Updated 25 July 2018

Symptoms of gastroenteritis

Nauseous? Vomiting? Suffering from diarrhoea? You may have gastroenteritis.

Typical symptoms of gastroenteritis include:

  • Nausea and/or vomiting.
  • Diarrhoea – the frequent passing of very runny stools. Viral diarrhoea is watery, whereas bacterial diarrhoea contains mucous and visible blood, and may be very smelly. When blood and pus are present in the diarrhoea, it’s called dysentery.
  • Abdominal pain and cramps.
  • Low-grade fever.
  • Other general symptoms of being unwell such as headache and fatigue.
  • Upper gastrointestinal symptoms (nausea, vomiting and abdominal pain) can be dominant with some causes of gastroenteritis e.g. staphylococcal food poisoning.
  • Lower gastrointestinal symptoms (diarrhoea) are found with other conditions like cholera. Sometimes there may be a combination of upper and lower gastrointestinal symptoms. This occurs with many causes of gastroenteritis such as rotavirus.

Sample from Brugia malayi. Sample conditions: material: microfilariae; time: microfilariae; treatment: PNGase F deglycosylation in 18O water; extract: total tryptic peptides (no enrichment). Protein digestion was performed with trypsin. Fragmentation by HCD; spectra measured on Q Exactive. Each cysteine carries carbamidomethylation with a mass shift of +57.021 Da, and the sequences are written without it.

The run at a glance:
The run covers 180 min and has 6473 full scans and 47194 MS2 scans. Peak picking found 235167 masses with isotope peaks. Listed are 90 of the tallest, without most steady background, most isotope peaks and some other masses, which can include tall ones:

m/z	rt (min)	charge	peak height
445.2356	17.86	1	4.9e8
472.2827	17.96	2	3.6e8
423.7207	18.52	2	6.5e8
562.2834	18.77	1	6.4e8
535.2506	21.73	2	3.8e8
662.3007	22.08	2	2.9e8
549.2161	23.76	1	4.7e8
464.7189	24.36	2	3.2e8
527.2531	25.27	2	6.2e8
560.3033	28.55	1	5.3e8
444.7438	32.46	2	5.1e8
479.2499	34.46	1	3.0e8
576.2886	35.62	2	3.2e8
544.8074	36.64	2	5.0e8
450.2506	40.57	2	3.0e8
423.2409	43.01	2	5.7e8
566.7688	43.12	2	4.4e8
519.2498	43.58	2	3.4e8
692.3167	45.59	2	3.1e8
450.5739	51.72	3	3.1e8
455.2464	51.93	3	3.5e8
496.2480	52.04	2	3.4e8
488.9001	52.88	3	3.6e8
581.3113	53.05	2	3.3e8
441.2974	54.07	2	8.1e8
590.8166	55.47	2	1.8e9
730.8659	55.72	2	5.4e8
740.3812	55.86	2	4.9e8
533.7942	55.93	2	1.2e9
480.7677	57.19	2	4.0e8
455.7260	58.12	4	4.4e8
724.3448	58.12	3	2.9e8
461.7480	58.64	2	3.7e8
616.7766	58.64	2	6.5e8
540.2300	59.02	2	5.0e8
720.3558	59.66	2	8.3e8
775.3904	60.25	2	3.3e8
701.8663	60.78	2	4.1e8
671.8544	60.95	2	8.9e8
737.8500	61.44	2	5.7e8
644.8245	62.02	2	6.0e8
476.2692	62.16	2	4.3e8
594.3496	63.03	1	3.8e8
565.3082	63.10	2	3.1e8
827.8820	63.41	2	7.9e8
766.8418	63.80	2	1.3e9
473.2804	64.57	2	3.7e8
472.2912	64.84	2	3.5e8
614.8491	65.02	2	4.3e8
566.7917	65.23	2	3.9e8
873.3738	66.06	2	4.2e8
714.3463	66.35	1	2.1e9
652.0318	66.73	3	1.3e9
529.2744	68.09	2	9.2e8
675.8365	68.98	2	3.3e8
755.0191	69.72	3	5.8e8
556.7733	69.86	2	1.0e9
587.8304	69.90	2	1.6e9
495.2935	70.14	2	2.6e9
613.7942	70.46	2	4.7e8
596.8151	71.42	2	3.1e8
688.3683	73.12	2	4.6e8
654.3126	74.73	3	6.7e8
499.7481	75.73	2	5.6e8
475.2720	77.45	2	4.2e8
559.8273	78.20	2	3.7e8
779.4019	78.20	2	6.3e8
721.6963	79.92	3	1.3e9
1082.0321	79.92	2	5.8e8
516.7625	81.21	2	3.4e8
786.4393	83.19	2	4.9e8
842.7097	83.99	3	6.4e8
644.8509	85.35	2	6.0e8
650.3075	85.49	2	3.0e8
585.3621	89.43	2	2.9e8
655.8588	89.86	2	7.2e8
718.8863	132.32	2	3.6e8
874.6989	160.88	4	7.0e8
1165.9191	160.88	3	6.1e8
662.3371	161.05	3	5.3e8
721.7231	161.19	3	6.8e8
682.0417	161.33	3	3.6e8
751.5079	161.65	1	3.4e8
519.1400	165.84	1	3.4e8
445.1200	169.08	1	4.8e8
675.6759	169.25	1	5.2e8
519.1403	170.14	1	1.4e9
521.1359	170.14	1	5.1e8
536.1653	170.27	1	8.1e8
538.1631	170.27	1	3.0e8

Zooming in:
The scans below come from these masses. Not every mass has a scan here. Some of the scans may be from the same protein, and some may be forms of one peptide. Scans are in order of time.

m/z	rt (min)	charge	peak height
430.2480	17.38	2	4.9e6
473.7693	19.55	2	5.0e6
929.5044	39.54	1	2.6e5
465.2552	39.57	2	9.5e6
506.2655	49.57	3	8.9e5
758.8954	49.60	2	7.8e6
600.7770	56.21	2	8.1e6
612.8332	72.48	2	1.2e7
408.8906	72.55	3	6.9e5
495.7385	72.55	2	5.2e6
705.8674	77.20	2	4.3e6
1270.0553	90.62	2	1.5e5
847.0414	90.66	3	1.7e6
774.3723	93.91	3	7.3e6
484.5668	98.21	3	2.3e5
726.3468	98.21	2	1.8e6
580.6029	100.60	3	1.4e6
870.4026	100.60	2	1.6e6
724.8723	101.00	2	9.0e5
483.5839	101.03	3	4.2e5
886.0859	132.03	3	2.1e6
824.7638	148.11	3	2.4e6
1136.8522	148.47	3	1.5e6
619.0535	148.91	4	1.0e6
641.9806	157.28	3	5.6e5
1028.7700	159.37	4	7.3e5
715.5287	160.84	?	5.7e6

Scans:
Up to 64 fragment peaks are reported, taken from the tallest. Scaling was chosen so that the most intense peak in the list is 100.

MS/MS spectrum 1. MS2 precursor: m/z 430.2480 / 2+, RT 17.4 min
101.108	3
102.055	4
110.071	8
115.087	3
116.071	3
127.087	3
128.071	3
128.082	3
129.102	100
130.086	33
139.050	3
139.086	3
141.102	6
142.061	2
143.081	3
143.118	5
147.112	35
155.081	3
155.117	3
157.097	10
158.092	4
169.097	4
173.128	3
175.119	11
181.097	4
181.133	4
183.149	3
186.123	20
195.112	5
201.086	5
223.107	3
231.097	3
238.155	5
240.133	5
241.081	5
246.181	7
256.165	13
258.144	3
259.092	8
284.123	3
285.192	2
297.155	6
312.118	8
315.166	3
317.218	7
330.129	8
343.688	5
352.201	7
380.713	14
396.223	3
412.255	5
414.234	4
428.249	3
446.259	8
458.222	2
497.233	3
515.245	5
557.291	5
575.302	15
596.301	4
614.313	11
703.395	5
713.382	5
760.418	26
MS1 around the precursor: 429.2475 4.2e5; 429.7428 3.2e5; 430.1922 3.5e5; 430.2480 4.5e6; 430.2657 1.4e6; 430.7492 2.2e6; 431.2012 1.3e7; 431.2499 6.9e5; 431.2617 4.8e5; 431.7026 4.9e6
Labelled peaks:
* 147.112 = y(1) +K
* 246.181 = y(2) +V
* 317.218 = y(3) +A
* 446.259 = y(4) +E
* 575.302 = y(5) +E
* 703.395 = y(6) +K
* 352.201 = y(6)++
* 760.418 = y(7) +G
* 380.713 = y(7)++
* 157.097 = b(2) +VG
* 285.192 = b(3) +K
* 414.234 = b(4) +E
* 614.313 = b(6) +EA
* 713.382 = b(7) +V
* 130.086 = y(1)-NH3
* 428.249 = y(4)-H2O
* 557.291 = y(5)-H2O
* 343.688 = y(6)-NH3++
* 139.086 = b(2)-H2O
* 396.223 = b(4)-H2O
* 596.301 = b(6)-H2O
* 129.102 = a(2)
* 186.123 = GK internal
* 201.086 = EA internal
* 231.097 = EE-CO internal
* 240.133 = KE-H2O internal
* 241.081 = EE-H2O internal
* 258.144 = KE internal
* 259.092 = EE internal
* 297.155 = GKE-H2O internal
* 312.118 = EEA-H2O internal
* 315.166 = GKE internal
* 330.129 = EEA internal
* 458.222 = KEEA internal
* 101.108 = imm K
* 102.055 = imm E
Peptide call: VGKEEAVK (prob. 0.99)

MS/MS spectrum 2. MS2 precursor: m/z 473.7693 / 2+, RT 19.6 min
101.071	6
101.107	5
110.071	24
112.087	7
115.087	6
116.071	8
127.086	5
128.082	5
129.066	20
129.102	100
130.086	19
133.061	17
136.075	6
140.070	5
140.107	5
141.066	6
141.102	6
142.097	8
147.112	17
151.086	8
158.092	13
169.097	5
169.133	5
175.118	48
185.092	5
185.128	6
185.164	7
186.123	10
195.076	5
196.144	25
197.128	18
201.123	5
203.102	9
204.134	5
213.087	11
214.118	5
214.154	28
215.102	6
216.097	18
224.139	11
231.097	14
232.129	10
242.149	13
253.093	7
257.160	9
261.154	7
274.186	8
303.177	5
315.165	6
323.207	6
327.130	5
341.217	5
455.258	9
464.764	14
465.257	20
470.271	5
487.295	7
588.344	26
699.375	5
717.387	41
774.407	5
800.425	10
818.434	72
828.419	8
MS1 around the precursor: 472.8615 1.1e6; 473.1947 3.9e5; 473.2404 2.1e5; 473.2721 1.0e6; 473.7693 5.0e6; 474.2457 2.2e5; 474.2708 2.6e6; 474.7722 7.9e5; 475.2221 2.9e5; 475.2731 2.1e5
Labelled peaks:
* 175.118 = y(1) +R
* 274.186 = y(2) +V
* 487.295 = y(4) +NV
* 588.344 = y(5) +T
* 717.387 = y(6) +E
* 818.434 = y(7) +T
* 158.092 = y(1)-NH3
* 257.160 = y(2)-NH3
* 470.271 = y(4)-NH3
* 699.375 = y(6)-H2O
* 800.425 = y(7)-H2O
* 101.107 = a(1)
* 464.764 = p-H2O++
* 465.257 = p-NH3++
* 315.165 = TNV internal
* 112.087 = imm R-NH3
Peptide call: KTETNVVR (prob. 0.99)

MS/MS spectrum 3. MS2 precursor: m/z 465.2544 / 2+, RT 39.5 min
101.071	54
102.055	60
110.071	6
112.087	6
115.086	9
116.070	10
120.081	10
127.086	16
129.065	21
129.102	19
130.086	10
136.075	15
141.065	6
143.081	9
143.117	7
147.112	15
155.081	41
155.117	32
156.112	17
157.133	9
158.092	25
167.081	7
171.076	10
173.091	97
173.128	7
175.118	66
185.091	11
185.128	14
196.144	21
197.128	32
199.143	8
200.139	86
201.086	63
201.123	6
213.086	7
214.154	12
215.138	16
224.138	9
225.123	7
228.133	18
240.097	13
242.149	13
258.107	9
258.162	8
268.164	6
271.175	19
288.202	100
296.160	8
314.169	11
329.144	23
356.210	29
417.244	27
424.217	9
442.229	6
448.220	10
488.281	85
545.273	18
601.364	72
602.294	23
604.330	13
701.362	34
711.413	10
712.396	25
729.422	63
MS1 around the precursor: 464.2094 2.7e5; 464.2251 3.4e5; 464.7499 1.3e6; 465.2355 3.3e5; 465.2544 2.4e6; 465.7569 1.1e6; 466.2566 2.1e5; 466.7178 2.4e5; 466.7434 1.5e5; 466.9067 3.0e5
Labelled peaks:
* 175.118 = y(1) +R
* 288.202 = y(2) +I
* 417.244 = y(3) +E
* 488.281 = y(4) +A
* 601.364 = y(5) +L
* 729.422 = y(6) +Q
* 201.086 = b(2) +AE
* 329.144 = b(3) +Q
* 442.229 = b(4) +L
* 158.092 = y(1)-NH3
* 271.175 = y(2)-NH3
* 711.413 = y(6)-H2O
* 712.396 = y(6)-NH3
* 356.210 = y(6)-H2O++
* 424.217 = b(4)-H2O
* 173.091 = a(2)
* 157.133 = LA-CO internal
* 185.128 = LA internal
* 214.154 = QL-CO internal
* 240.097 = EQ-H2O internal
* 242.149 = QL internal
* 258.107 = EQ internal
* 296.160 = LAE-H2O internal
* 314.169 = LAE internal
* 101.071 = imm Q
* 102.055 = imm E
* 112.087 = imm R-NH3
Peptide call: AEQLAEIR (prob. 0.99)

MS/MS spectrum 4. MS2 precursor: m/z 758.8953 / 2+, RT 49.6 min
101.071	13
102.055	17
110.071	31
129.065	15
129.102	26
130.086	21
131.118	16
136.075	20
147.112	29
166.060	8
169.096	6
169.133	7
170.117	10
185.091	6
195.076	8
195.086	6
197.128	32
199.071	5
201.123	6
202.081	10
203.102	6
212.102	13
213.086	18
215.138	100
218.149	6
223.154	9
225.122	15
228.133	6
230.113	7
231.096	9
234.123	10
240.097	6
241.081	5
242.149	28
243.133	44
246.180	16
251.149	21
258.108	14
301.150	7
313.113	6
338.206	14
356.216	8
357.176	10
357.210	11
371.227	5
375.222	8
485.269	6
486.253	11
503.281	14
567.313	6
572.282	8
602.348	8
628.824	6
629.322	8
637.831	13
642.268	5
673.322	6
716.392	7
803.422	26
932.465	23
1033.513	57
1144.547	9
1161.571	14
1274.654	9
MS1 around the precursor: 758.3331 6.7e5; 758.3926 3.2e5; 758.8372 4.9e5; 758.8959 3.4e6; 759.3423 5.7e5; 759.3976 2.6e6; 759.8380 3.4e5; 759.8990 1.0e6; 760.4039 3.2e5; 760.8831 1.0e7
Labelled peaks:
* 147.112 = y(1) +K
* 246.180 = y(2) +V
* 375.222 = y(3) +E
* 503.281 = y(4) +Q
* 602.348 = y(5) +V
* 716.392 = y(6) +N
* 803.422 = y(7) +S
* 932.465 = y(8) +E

• Dehydration is an important sign of advanced and possibly untreated gastroenteritis.

Watch out for these symptoms of serious dehydration:

  • Dry mucous membranes in the mouth.
  • Loss of the normal elasticity of the skin.
  • In babies, sunken eyes or sunken fontanelle (the soft spot at the top of a baby's head).
  • Fast breathing.
  • A drop in urine output.
  • Weight loss over days or even hours.
  • Listlessness or lethargy.

Symptoms generally last for about 2 to 5 days and then begin to resolve.

Symptoms of gastroenteritis in children:

Children with gastroenteritis generally also have diarrhoea, but can also have some other symptoms. These include:

  • Refusing to eat or drink, or being very thirsty.
  • Increased, decreased or no urine output.
  • Weight loss.
  • Lethargy.
  • Bloody diarrhoea.
  • Dehydration.

Reviewed by Kim Hofmann, registered dietitian, BSc Medical (Honours) Nutrition and Dietetics, BSc (Honours) Psychology. December 2017.